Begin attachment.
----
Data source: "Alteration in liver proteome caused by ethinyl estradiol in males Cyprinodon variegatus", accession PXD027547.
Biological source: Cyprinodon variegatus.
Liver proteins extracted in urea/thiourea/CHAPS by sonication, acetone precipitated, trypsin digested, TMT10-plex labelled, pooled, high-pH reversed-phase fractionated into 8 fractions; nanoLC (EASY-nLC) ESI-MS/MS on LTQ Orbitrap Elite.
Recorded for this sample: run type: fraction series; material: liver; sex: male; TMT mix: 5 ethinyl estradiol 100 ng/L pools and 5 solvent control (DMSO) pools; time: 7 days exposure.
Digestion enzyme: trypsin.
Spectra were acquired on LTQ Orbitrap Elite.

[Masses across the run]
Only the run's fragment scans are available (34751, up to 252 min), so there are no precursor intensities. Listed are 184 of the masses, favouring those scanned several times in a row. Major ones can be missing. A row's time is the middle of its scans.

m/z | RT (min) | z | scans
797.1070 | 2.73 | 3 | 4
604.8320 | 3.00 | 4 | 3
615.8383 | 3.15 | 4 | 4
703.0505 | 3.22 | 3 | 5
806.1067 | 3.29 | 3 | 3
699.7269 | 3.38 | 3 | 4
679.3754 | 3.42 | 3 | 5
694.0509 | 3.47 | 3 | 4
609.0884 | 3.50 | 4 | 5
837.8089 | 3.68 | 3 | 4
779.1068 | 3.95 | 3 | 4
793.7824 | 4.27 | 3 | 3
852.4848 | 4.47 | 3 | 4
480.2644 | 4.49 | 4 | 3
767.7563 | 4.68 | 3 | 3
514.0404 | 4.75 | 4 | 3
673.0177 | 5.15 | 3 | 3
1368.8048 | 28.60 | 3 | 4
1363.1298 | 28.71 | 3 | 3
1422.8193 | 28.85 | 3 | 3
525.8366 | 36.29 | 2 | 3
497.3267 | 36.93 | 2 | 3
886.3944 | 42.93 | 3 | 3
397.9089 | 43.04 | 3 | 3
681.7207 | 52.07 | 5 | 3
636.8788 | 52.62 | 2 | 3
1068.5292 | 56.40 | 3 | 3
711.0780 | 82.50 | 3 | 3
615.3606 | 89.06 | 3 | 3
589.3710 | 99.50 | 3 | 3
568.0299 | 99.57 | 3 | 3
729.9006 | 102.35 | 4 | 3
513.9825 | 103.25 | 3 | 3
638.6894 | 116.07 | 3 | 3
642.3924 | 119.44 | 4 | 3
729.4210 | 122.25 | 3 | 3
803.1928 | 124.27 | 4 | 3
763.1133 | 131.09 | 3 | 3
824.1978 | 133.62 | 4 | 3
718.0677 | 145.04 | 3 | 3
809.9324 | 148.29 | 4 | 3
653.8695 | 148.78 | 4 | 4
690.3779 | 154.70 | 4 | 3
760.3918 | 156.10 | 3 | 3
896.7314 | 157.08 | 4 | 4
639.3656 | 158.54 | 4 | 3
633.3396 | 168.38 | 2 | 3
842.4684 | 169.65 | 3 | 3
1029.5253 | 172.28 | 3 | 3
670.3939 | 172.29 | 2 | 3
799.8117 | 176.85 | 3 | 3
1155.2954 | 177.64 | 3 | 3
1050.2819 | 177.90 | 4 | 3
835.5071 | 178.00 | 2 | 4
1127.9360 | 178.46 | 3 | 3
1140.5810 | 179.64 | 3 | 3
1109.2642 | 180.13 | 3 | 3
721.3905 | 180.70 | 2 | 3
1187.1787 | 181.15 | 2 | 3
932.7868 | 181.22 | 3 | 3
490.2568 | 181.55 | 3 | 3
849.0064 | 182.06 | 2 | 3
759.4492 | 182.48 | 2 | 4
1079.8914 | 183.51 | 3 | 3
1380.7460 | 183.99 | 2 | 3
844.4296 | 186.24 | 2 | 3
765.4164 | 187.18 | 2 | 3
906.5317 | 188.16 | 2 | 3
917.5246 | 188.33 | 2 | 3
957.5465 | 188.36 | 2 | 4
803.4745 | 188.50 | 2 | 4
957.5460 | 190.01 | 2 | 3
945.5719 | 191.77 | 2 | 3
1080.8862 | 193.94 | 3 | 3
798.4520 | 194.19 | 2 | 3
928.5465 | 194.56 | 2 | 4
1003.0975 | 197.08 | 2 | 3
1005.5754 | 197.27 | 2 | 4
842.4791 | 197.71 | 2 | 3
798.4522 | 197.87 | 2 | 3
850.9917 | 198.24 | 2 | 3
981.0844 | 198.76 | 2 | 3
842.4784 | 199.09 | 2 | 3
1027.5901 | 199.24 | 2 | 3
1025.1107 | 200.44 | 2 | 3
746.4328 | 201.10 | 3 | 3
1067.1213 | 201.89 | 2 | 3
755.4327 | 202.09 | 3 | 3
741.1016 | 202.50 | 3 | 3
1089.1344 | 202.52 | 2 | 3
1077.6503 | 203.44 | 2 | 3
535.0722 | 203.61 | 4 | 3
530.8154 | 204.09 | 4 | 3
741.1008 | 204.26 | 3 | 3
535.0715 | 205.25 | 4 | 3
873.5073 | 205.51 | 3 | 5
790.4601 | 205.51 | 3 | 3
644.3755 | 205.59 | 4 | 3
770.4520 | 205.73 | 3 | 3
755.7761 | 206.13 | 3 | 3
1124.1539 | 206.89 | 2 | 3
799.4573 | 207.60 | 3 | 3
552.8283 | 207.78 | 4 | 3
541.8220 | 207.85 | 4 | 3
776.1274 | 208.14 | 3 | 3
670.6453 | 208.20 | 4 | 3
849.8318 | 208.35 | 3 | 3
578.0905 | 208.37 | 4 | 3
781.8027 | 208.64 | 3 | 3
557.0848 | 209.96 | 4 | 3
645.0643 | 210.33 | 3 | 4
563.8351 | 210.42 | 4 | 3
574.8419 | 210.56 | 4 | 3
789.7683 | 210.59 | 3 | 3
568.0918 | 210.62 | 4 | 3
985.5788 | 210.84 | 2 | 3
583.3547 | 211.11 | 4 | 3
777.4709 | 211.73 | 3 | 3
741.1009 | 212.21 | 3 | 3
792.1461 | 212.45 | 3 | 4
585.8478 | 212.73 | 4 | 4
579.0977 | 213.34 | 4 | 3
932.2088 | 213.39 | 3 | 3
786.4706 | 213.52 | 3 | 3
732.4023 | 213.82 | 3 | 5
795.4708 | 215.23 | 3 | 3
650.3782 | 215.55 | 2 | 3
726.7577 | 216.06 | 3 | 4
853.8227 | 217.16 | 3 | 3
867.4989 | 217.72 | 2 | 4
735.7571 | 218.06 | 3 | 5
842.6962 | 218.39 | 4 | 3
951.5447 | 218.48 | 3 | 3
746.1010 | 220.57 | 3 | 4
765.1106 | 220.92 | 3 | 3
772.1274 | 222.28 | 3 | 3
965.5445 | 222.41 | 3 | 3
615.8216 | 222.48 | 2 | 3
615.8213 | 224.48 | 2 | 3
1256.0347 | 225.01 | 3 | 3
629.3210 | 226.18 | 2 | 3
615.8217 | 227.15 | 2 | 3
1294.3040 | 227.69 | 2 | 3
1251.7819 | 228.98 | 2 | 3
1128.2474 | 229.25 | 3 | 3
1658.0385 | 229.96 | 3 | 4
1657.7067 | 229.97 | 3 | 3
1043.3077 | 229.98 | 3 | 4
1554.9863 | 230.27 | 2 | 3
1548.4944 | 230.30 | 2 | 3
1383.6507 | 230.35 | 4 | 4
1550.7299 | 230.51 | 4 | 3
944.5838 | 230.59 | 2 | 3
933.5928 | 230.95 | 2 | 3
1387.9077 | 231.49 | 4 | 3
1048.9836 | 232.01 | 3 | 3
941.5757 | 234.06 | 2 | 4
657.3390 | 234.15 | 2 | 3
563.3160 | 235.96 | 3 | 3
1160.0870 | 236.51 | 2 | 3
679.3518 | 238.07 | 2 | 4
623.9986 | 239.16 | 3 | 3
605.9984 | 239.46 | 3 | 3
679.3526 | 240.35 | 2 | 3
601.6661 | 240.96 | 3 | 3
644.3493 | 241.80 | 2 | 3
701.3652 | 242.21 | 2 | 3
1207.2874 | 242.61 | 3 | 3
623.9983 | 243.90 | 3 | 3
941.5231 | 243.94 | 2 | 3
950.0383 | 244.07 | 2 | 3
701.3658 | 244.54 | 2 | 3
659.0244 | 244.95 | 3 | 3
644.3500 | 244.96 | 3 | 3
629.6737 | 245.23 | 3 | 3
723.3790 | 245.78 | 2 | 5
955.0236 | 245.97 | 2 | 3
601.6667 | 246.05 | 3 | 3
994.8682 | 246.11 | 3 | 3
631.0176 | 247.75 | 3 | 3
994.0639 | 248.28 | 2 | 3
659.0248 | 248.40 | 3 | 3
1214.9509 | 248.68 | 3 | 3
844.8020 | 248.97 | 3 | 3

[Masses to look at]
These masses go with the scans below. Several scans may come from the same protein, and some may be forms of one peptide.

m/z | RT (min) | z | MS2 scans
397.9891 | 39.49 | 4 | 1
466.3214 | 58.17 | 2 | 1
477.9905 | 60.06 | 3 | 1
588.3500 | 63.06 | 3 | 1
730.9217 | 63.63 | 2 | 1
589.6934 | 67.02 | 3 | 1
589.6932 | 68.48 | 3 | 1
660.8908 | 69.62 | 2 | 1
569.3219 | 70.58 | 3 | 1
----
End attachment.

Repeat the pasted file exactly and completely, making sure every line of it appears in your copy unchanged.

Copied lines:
Data source: "Alteration in liver proteome caused by ethinyl estradiol in males Cyprinodon variegatus", accession PXD027547.
Biological source: Cyprinodon variegatus.
Liver proteins extracted in urea/thiourea/CHAPS by sonication, acetone precipitated, trypsin digested, TMT10-plex labelled, pooled, high-pH reversed-phase fractionated into 8 fractions; nanoLC (EASY-nLC) ESI-MS/MS on LTQ Orbitrap Elite.
Recorded for this sample: run type: fraction series; material: liver; sex: male; TMT mix: 5 ethinyl estradiol 100 ng/L pools and 5 solvent control (DMSO) pools; time: 7 days exposure.
Digestion enzyme: trypsin.
Spectra were acquired on LTQ Orbitrap Elite.

[Masses across the run]
Only the run's fragment scans are available (34751, up to 252 min), so there are no precursor intensities. Listed are 184 of the masses, favouring those scanned several times in a row. Major ones can be missing. A row's time is the middle of its scans.

m/z | RT (min) | z | scans
797.1070 | 2.73 | 3 | 4
604.8320 | 3.00 | 4 | 3
615.8383 | 3.15 | 4 | 4
703.0505 | 3.22 | 3 | 5
806.1067 | 3.29 | 3 | 3
699.7269 | 3.38 | 3 | 4
679.3754 | 3.42 | 3 | 5
694.0509 | 3.47 | 3 | 4
609.0884 | 3.50 | 4 | 5
837.8089 | 3.68 | 3 | 4
779.1068 | 3.95 | 3 | 4
793.7824 | 4.27 | 3 | 3
852.4848 | 4.47 | 3 | 4
480.2644 | 4.49 | 4 | 3
767.7563 | 4.68 | 3 | 3
514.0404 | 4.75 | 4 | 3
673.0177 | 5.15 | 3 | 3
1368.8048 | 28.60 | 3 | 4
1363.1298 | 28.71 | 3 | 3
1422.8193 | 28.85 | 3 | 3
525.8366 | 36.29 | 2 | 3
497.3267 | 36.93 | 2 | 3
886.3944 | 42.93 | 3 | 3
397.9089 | 43.04 | 3 | 3
681.7207 | 52.07 | 5 | 3
636.8788 | 52.62 | 2 | 3
1068.5292 | 56.40 | 3 | 3
711.0780 | 82.50 | 3 | 3
615.3606 | 89.06 | 3 | 3
589.3710 | 99.50 | 3 | 3
568.0299 | 99.57 | 3 | 3
729.9006 | 102.35 | 4 | 3
513.9825 | 103.25 | 3 | 3
638.6894 | 116.07 | 3 | 3
642.3924 | 119.44 | 4 | 3
729.4210 | 122.25 | 3 | 3
803.1928 | 124.27 | 4 | 3
763.1133 | 131.09 | 3 | 3
824.1978 | 133.62 | 4 | 3
718.0677 | 145.04 | 3 | 3
809.9324 | 148.29 | 4 | 3
653.8695 | 148.78 | 4 | 4
690.3779 | 154.70 | 4 | 3
760.3918 | 156.10 | 3 | 3
896.7314 | 157.08 | 4 | 4
639.3656 | 158.54 | 4 | 3
633.3396 | 168.38 | 2 | 3
842.4684 | 169.65 | 3 | 3
1029.5253 | 172.28 | 3 | 3
670.3939 | 172.29 | 2 | 3
799.8117 | 176.85 | 3 | 3
1155.2954 | 177.64 | 3 | 3
1050.2819 | 177.90 | 4 | 3
835.5071 | 178.00 | 2 | 4
1127.9360 | 178.46 | 3 | 3
1140.5810 | 179.64 | 3 | 3
1109.2642 | 180.13 | 3 | 3
721.3905 | 180.70 | 2 | 3
1187.1787 | 181.15 | 2 | 3
932.7868 | 181.22 | 3 | 3
490.2568 | 181.55 | 3 | 3
849.0064 | 182.06 | 2 | 3
759.4492 | 182.48 | 2 | 4
1079.8914 | 183.51 | 3 | 3
1380.7460 | 183.99 | 2 | 3
844.4296 | 186.24 | 2 | 3
765.4164 | 187.18 | 2 | 3
906.5317 | 188.16 | 2 | 3
917.5246 | 188.33 | 2 | 3
957.5465 | 188.36 | 2 | 4
803.4745 | 188.50 | 2 | 4
957.5460 | 190.01 | 2 | 3
945.5719 | 191.77 | 2 | 3
1080.8862 | 193.94 | 3 | 3
798.4520 | 194.19 | 2 | 3
928.5465 | 194.56 | 2 | 4
1003.0975 | 197.08 | 2 | 3
1005.5754 | 197.27 | 2 | 4
842.4791 | 197.71 | 2 | 3
798.4522 | 197.87 | 2 | 3
850.9917 | 198.24 | 2 | 3
981.0844 | 198.76 | 2 | 3
842.4784 | 199.09 | 2 | 3
1027.5901 | 199.24 | 2 | 3
1025.1107 | 200.44 | 2 | 3
746.4328 | 201.10 | 3 | 3
1067.1213 | 201.89 | 2 | 3
755.4327 | 202.09 | 3 | 3
741.1016 | 202.50 | 3 | 3
1089.1344 | 202.52 | 2 | 3
1077.6503 | 203.44 | 2 | 3
535.0722 | 203.61 | 4 | 3
530.8154 | 204.09 | 4 | 3
741.1008 | 204.26 | 3 | 3
535.0715 | 205.25 | 4 | 3
873.5073 | 205.51 | 3 | 5
790.4601 | 205.51 | 3 | 3
644.3755 | 205.59 | 4 | 3
770.4520 | 205.73 | 3 | 3
755.7761 | 206.13 | 3 | 3
1124.1539 | 206.89 | 2 | 3
799.4573 | 207.60 | 3 | 3
552.8283 | 207.78 | 4 | 3
541.8220 | 207.85 | 4 | 3
776.1274 | 208.14 | 3 | 3
670.6453 | 208.20 | 4 | 3
849.8318 | 208.35 | 3 | 3
578.0905 | 208.37 | 4 | 3
781.8027 | 208.64 | 3 | 3
557.0848 | 209.96 | 4 | 3
645.0643 | 210.33 | 3 | 4
563.8351 | 210.42 | 4 | 3
574.8419 | 210.56 | 4 | 3
789.7683 | 210.59 | 3 | 3
568.0918 | 210.62 | 4 | 3
985.5788 | 210.84 | 2 | 3
583.3547 | 211.11 | 4 | 3
777.4709 | 211.73 | 3 | 3
741.1009 | 212.21 | 3 | 3
792.1461 | 212.45 | 3 | 4
585.8478 | 212.73 | 4 | 4
579.0977 | 213.34 | 4 | 3
932.2088 | 213.39 | 3 | 3
786.4706 | 213.52 | 3 | 3
732.4023 | 213.82 | 3 | 5
795.4708 | 215.23 | 3 | 3
650.3782 | 215.55 | 2 | 3
726.7577 | 216.06 | 3 | 4
853.8227 | 217.16 | 3 | 3
867.4989 | 217.72 | 2 | 4
735.7571 | 218.06 | 3 | 5
842.6962 | 218.39 | 4 | 3
951.5447 | 218.48 | 3 | 3
746.1010 | 220.57 | 3 | 4
765.1106 | 220.92 | 3 | 3
772.1274 | 222.28 | 3 | 3
965.5445 | 222.41 | 3 | 3
615.8216 | 222.48 | 2 | 3
615.8213 | 224.48 | 2 | 3
1256.0347 | 225.01 | 3 | 3
629.3210 | 226.18 | 2 | 3
615.8217 | 227.15 | 2 | 3
1294.3040 | 227.69 | 2 | 3
1251.7819 | 228.98 | 2 | 3
1128.2474 | 229.25 | 3 | 3
1658.0385 | 229.96 | 3 | 4
1657.7067 | 229.97 | 3 | 3
1043.3077 | 229.98 | 3 | 4
1554.9863 | 230.27 | 2 | 3
1548.4944 | 230.30 | 2 | 3
1383.6507 | 230.35 | 4 | 4
1550.7299 | 230.51 | 4 | 3
944.5838 | 230.59 | 2 | 3
933.5928 | 230.95 | 2 | 3
1387.9077 | 231.49 | 4 | 3
1048.9836 | 232.01 | 3 | 3
941.5757 | 234.06 | 2 | 4
657.3390 | 234.15 | 2 | 3
563.3160 | 235.96 | 3 | 3
1160.0870 | 236.51 | 2 | 3
679.3518 | 238.07 | 2 | 4
623.9986 | 239.16 | 3 | 3
605.9984 | 239.46 | 3 | 3
679.3526 | 240.35 | 2 | 3
601.6661 | 240.96 | 3 | 3
644.3493 | 241.80 | 2 | 3
701.3652 | 242.21 | 2 | 3
1207.2874 | 242.61 | 3 | 3
623.9983 | 243.90 | 3 | 3
941.5231 | 243.94 | 2 | 3
950.0383 | 244.07 | 2 | 3
701.3658 | 244.54 | 2 | 3
659.0244 | 244.95 | 3 | 3
644.3500 | 244.96 | 3 | 3
629.6737 | 245.23 | 3 | 3
723.3790 | 245.78 | 2 | 5
955.0236 | 245.97 | 2 | 3
601.6667 | 246.05 | 3 | 3
994.8682 | 246.11 | 3 | 3
631.0176 | 247.75 | 3 | 3
994.0639 | 248.28 | 2 | 3
659.0248 | 248.40 | 3 | 3
1214.9509 | 248.68 | 3 | 3
844.8020 | 248.97 | 3 | 3

[Masses to look at]
These masses go with the scans below. Several scans may come from the same protein, and some may be forms of one peptide.

m/z | RT (min) | z | MS2 scans
397.9891 | 39.49 | 4 | 1
466.3214 | 58.17 | 2 | 1
477.9905 | 60.06 | 3 | 1
588.3500 | 63.06 | 3 | 1
730.9217 | 63.63 | 2 | 1
589.6934 | 67.02 | 3 | 1
589.6932 | 68.48 | 3 | 1
660.8908 | 69.62 | 2 | 1
569.3219 | 70.58 | 3 | 1